So this is I think it's a great metaphor, you've got this kind of the the clock cycle, the metabolism of the hummingbird, you've got this hippopotamus that has strong, huge, very visible, moving but moving slowly and he really has struggles to move fast. So we'll get into what goes wrong when the hummingbird and the hippo come into proximity. But let's just kind of drill into, you know why. And I guess for the, it's probably obvious for the startup, you know, you'll use Brad and you're creating this brand new thing, and you're trying to want to scale I guess quickly. And you see the opportunity to sell lots of your stuff, either with or to the, this Goliath. Why is it worth it? Why Why do corporates even care about these startups? Is it? Are they a luxury? How important is it for corporates to work with startups?

    Dana Lowell 05:48

    I think it's critically important, because I think really, the innovation that comes to a corporate from the startup is really irreplaceable. I mean, I think in a corporate setting, you're looking at a budget that's 90%, today focused, and 10%, tomorrow, focus, while in the startup, you're looking at a budget that's 10%. Today, focus and 90%, tomorrow focused in bringing those two things together, you know, a company that has scale and ability and resources and, you know, purchasing ability and all the different infrastructure things that can be brought to bear from a corporate standpoint, in terms of access to market access to technology, bringing in the startup that has the ability to really focus on some of the growth vectors in the market signals that the corporate is not going to be able to, you know, respond to today, because it's focused on today. But the startup can focus on those weak market signals that really are going to be tomorrow for the large corporate enterprise. And so marrying those two things together, I think is of critical importance. I think that's the opportunity that exists for the startup to park find the right strategic partners in for the corporate, to have the fuel to get them to what tomorrow is going to be.

    Steve Statler 07:14

    I totally agree. And we've all seen those of us who've been around a while I've seen companies that seemed indomitable, they were indestructible, they was so successful, they had books written about their success, and then suddenly, they collapsed, because they just couldn't adapt. technology's driving change. And, you know, the Kodak's the, and a lot of the car companies, you see what the challenges they go through, and they've got to essentially eat their own babies, they're going to kill off these businesses, but the timing is critical on HSAs. You know, we've even seen big companies that say, look, we're just gonna kill you, and they're gonna spin off businesses that they think will just not be able to flourish, because they've hired people and they got the processes, and the DNA is just incapable of pivoting and adapting in the way that is necessary for startup. So I think we're both convinced that they have to work together. Why is this not easy? why did why did your employer need you to do what you do to bridge the gap between the small guys and the big guys?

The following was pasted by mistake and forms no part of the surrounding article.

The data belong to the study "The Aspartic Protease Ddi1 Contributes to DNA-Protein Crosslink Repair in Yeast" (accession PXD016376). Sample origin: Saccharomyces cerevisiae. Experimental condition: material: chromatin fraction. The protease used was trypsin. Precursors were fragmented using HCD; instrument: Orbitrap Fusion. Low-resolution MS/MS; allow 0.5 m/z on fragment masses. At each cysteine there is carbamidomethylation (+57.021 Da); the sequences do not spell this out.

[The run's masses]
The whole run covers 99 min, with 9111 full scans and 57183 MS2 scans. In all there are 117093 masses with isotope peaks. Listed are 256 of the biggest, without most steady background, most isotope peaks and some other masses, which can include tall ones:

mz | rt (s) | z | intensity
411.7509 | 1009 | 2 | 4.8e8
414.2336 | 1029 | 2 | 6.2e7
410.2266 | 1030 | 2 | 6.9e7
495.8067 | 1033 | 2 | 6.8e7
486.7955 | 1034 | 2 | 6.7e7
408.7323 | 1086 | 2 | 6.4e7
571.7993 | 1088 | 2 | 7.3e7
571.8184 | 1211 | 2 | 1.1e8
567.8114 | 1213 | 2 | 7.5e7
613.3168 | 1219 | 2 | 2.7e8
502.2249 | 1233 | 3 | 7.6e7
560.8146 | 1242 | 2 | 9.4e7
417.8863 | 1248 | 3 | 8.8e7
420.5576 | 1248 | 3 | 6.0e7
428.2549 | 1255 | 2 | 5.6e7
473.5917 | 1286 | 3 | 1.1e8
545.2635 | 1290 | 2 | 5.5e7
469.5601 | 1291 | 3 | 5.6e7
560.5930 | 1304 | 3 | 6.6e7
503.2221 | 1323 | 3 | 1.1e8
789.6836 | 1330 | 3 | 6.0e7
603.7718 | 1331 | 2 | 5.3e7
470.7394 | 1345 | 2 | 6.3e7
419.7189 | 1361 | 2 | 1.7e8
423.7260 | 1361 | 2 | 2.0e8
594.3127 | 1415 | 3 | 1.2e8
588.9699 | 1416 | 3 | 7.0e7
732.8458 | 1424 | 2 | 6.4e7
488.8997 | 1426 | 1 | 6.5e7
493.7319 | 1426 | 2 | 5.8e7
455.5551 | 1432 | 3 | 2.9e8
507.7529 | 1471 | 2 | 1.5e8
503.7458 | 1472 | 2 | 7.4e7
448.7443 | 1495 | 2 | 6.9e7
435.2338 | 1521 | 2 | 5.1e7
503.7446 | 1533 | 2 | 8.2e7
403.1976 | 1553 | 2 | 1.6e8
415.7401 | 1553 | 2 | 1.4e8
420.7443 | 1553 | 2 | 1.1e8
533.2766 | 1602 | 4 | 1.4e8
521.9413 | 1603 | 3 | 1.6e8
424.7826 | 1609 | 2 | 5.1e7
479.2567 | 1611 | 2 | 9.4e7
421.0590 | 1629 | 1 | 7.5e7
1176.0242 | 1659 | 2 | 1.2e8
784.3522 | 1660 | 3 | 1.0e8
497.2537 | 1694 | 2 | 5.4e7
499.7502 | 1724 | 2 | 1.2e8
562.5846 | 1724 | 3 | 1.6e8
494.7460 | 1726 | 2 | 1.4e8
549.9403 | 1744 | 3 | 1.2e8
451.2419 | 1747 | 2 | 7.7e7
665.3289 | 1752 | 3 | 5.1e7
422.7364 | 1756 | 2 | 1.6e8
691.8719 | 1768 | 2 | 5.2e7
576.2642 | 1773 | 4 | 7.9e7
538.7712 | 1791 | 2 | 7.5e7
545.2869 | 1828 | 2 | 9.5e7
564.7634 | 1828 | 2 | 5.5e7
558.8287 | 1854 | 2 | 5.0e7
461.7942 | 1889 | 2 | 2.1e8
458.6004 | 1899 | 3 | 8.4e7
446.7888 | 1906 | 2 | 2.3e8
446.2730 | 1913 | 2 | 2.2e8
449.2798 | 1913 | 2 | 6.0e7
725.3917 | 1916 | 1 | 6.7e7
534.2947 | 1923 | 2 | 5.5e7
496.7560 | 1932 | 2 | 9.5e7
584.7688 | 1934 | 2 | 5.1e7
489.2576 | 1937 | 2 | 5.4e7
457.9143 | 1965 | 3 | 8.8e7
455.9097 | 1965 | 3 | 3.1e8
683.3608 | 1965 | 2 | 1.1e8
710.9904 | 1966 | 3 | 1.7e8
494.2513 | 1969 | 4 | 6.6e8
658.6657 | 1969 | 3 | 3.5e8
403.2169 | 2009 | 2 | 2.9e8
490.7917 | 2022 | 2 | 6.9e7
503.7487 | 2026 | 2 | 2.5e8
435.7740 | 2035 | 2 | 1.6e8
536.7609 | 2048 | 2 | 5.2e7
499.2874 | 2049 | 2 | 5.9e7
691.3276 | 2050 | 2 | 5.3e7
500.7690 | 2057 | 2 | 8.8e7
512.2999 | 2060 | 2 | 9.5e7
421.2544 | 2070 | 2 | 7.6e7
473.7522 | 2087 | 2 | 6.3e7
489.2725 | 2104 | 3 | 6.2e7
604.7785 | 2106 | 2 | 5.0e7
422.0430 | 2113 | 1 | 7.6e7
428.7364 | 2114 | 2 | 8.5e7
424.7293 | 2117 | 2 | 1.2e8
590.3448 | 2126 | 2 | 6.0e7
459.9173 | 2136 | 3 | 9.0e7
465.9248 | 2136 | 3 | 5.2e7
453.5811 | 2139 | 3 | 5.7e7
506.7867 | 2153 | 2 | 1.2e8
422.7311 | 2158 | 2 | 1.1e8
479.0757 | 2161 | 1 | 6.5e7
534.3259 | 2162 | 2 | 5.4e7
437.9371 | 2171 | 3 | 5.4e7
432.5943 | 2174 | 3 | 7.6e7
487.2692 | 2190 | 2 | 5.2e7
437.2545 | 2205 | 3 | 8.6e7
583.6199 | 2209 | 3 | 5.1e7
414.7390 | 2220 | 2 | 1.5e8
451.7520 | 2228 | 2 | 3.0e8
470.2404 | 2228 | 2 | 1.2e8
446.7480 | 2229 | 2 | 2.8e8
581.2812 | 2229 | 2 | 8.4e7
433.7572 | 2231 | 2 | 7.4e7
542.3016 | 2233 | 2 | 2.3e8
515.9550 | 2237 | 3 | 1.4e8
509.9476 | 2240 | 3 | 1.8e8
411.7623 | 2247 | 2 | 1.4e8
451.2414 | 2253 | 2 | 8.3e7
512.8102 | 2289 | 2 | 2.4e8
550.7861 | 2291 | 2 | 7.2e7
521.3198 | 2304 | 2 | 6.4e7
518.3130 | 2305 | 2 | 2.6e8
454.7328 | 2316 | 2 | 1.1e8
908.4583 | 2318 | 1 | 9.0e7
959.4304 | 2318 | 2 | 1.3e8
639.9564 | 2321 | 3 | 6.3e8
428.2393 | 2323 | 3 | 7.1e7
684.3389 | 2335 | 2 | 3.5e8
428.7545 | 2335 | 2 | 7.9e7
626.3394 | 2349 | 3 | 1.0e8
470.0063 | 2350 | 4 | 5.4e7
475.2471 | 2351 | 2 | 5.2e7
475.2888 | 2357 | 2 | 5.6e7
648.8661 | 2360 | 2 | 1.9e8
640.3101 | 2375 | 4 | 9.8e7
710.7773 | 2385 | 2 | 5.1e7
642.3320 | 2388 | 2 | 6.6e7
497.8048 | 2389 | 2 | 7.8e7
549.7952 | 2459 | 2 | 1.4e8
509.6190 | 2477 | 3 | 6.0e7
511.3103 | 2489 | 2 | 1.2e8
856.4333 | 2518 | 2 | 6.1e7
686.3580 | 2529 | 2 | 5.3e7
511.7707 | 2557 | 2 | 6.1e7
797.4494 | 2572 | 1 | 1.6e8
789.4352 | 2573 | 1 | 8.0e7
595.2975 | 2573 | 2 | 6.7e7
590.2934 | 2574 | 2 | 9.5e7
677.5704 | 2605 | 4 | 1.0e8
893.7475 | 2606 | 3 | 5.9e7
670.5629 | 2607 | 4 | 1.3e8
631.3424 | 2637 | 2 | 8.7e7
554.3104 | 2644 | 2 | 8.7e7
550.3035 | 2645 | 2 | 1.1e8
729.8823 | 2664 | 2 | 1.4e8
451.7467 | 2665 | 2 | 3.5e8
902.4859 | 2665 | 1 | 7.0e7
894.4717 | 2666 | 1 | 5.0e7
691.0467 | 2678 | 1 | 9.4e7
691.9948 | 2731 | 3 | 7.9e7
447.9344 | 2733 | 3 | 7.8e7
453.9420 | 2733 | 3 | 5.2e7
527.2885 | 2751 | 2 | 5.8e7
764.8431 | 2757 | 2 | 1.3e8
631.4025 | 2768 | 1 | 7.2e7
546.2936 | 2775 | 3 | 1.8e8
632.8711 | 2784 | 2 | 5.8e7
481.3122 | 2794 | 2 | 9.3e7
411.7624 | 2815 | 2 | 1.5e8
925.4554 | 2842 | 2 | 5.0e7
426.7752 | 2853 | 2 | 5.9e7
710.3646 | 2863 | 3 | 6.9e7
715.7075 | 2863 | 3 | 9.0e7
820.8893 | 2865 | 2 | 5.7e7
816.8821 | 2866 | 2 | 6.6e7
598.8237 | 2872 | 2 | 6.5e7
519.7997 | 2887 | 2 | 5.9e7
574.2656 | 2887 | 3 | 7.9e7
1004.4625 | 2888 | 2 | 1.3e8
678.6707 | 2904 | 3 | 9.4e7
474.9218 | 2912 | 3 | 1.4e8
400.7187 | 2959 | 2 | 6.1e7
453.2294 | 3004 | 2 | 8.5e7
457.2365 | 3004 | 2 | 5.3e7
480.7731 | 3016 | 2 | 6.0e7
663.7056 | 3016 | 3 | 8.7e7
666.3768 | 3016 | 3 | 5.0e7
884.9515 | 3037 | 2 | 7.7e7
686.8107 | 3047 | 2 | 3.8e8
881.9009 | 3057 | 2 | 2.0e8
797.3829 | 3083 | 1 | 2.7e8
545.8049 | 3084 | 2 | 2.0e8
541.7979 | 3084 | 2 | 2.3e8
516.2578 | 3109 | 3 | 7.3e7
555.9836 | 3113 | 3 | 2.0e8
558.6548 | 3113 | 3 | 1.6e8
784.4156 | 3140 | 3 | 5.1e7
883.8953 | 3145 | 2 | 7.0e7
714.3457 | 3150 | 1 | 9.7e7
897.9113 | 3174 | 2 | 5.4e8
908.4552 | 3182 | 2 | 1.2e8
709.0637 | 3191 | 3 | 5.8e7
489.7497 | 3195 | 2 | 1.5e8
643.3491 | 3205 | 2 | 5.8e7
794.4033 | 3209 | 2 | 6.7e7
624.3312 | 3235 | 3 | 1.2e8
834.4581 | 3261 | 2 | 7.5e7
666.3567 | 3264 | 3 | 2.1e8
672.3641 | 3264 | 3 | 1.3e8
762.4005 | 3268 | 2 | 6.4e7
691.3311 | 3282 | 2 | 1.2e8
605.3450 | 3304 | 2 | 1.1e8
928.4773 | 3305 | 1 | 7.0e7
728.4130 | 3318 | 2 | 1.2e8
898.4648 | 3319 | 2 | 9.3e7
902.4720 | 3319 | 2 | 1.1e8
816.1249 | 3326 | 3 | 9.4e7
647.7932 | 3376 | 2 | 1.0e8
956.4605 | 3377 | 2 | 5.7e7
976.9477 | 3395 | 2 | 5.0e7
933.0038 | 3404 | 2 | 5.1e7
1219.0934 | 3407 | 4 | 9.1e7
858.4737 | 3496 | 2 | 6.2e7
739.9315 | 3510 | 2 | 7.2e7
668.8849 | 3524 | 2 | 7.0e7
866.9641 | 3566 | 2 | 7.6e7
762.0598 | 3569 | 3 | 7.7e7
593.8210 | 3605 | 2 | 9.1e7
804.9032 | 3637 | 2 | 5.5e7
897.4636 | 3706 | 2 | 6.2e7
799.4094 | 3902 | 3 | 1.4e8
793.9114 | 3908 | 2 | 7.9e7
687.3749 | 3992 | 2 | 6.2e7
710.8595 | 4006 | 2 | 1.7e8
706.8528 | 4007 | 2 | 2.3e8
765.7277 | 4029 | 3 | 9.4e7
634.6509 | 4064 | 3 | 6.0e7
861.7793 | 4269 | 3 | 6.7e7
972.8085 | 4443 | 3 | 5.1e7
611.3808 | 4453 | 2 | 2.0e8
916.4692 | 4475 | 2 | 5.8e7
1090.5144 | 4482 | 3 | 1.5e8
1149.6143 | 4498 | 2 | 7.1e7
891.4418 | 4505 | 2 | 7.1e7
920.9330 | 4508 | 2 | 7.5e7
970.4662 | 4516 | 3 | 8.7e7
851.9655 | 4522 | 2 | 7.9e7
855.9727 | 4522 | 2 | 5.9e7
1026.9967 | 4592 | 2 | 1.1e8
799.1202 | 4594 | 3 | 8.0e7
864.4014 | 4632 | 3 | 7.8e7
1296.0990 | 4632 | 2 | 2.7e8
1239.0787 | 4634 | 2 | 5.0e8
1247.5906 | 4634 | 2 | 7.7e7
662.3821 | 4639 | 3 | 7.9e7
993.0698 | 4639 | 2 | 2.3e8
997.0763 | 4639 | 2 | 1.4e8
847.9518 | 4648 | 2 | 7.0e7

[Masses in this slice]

Dana Lowell 08:32

    Why I mean, I think why it's so easy is I mean, it's a cultural thing that you and I are already talking about men is also that the existing processes and practice in in a multinational corporation are based upon, you know, very high scale, you know, talking hundreds of thousands of millions of units. And the processes are designed to engage with companies that are able to be at that scale. And so if you take a startup, and you ask them to engage with something that's used to dealing with something that's in hundreds, or thousands or millions of units at scale, and a startup is still in the process of defining technology, team business model, those are just grossly out of sync with one another. So you need some type of a buffer mechanism to take up that slack. And that's been the rise of a lot of these third party organizations such as, you know, accelerated programs, incubator programs, whether they're independent or they're, you know, inside the organization built into the organization, and that's there's been a lot is third party kind of programs to help take the slack on or create the bandwidth to bring on a startup into an existing organization. The other problem is inside existing corporate is that you know, the payback in the bonus structure is is usually knot is tied to today's revenue and profitability, not what it's going to be five years from now, if this startup is successful, and this technology is adopted, so there's not the reward structures are typically not in place within the business groups inside a corporate to really foster in the need Foster, fostering startup success.